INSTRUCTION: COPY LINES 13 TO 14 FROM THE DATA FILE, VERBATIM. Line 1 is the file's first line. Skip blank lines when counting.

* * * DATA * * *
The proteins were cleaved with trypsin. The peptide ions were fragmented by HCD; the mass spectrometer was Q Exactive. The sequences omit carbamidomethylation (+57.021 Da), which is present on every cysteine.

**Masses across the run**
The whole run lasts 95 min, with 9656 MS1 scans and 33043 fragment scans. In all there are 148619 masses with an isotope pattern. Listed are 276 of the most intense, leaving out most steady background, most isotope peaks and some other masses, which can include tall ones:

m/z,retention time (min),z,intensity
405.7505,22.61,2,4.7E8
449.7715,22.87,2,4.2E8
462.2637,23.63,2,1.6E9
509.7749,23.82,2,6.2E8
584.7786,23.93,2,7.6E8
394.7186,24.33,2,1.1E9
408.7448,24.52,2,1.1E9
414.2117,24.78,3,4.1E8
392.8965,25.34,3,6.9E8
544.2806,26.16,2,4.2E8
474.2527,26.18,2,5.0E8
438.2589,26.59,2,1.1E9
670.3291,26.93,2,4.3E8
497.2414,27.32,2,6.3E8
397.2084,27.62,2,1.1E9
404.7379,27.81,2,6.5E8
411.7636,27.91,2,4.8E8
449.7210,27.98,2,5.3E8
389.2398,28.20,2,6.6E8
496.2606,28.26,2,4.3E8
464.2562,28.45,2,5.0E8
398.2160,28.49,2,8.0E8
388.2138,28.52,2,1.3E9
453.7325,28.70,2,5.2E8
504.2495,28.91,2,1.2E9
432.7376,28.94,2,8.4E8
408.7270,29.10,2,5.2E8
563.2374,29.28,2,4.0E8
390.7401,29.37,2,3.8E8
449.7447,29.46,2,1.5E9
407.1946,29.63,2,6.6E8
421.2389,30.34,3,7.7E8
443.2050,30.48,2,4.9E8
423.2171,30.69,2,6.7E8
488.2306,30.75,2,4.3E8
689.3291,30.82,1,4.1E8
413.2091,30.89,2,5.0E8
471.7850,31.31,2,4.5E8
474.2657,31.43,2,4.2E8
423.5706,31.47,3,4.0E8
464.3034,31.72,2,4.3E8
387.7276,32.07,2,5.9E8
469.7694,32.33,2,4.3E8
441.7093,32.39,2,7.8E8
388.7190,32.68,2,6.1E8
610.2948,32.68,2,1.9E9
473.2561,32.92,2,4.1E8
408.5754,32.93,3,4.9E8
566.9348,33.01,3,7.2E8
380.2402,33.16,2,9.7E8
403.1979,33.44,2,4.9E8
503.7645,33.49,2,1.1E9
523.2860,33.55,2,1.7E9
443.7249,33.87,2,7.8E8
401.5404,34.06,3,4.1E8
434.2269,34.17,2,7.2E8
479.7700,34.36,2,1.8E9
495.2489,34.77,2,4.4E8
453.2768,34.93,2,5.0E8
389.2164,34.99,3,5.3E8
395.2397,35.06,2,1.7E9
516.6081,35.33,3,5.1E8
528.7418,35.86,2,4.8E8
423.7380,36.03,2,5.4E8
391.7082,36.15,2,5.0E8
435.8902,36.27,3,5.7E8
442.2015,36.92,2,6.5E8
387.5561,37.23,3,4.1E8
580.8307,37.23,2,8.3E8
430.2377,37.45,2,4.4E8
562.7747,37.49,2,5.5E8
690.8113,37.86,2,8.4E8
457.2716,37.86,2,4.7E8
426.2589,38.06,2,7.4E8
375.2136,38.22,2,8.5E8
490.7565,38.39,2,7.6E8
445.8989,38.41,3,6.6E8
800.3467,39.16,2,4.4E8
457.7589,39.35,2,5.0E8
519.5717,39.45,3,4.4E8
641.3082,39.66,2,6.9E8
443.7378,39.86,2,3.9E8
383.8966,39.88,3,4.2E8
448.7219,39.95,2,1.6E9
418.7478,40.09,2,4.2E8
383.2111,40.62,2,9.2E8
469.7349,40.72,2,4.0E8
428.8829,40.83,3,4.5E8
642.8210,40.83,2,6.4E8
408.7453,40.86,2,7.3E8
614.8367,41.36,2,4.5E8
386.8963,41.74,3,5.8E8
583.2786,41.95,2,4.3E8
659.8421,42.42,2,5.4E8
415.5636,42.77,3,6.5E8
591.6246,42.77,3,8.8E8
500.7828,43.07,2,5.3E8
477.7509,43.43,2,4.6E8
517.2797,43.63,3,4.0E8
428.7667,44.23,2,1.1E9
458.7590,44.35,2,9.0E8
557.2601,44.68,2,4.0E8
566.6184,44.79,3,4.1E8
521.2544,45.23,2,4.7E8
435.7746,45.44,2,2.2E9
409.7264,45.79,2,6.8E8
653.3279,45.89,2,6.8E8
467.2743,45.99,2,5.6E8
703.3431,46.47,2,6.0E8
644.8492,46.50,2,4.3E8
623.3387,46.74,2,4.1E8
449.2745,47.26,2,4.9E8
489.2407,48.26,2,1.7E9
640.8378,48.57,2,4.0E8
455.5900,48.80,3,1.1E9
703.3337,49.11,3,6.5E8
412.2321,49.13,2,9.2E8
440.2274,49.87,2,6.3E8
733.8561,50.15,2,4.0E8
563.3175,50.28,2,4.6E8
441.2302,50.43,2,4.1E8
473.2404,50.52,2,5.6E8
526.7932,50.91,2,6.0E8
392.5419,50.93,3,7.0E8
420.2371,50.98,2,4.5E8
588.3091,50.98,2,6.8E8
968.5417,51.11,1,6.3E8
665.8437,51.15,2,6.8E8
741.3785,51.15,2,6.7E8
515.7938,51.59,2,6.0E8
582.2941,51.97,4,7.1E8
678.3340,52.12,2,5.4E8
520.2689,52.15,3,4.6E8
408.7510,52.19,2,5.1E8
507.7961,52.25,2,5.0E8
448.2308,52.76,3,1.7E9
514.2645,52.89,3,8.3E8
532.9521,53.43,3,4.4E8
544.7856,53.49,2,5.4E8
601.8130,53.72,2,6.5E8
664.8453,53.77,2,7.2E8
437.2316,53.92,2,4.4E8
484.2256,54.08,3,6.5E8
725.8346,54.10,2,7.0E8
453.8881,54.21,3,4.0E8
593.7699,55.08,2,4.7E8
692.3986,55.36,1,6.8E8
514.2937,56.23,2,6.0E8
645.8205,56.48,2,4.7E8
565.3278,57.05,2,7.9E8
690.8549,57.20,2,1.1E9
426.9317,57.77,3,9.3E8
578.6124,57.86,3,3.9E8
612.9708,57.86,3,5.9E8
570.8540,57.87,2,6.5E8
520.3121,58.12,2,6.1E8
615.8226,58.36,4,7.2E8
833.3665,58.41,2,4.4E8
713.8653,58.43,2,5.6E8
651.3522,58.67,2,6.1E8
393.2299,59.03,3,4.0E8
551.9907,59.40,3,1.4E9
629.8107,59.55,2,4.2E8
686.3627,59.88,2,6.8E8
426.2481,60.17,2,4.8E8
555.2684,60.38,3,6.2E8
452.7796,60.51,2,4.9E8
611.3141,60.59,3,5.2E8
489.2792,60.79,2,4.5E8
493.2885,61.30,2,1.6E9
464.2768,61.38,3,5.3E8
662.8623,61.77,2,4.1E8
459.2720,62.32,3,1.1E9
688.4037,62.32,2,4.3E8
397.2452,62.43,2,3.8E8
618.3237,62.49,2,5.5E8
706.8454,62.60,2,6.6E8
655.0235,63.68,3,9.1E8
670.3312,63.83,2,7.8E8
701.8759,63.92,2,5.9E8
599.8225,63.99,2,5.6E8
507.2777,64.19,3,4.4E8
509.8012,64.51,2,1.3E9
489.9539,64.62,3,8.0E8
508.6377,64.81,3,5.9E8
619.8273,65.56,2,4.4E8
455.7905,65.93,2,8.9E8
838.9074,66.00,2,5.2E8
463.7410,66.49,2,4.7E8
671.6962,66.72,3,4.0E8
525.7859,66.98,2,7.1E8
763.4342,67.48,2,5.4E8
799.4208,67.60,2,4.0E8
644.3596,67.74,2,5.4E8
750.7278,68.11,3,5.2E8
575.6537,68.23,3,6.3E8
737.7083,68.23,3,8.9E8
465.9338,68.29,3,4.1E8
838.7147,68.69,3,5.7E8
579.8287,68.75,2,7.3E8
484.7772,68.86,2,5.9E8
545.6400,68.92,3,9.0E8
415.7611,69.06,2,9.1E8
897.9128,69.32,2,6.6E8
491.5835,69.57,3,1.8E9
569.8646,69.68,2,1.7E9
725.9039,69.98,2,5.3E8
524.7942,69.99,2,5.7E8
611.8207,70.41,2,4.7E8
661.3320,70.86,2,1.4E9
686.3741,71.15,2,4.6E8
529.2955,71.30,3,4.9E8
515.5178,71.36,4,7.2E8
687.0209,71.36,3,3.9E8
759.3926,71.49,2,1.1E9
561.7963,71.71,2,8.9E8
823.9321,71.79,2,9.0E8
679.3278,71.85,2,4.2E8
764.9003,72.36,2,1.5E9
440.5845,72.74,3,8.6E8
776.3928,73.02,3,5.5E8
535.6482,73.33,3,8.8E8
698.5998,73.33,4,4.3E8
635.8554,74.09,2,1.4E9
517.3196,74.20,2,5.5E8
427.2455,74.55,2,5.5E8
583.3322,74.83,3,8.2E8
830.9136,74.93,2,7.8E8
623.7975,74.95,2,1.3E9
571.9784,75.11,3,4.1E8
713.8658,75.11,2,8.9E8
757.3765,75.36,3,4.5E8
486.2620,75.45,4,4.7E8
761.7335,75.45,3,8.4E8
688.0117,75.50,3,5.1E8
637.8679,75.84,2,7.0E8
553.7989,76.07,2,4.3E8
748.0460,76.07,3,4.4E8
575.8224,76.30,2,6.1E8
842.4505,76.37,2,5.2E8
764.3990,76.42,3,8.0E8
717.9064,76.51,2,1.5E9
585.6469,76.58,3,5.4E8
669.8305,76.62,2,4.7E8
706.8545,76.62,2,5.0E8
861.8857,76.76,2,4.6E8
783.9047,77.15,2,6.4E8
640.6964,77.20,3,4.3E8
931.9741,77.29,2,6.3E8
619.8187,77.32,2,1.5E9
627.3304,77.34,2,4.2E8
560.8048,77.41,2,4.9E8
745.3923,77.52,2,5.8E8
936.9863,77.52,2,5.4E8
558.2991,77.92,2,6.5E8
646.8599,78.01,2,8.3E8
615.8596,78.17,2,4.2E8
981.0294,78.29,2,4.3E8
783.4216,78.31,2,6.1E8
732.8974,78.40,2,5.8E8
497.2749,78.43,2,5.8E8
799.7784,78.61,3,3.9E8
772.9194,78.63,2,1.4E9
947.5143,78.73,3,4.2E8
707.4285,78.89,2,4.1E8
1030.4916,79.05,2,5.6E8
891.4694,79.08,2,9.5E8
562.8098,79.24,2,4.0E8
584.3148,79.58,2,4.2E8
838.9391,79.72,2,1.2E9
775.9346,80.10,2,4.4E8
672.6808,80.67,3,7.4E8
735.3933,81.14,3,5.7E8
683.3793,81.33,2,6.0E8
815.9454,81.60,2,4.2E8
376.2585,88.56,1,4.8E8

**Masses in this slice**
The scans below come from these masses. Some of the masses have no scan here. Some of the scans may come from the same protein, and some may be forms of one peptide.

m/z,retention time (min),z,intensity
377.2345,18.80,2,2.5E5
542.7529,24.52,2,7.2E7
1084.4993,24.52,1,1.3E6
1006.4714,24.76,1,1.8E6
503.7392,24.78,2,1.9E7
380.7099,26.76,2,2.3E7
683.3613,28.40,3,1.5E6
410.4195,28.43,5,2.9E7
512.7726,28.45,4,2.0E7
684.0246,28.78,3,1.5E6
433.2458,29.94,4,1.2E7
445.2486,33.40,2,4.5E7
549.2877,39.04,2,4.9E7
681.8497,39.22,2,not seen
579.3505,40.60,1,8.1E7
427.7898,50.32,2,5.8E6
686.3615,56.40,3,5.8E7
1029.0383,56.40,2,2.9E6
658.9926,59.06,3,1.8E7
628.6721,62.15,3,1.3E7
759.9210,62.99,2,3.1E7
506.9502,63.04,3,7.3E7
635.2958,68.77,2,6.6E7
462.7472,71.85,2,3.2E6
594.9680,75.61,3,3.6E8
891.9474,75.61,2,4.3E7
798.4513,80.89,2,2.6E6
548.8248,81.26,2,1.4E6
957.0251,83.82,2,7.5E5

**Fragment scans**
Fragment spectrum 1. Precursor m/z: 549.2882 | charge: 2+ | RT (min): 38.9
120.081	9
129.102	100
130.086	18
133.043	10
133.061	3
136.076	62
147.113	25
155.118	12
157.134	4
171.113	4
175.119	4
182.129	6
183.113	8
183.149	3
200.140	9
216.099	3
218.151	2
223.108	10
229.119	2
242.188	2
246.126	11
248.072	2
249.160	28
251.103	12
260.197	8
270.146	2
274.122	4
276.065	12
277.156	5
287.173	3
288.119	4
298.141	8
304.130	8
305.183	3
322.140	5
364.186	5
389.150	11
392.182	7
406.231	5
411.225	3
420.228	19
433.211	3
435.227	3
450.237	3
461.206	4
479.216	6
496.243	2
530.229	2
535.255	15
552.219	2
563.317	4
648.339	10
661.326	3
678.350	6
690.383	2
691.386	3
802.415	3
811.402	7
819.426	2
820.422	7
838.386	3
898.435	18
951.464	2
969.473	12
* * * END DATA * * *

392.8965,25.34,3,6.9E8
544.2806,26.16,2,4.2E8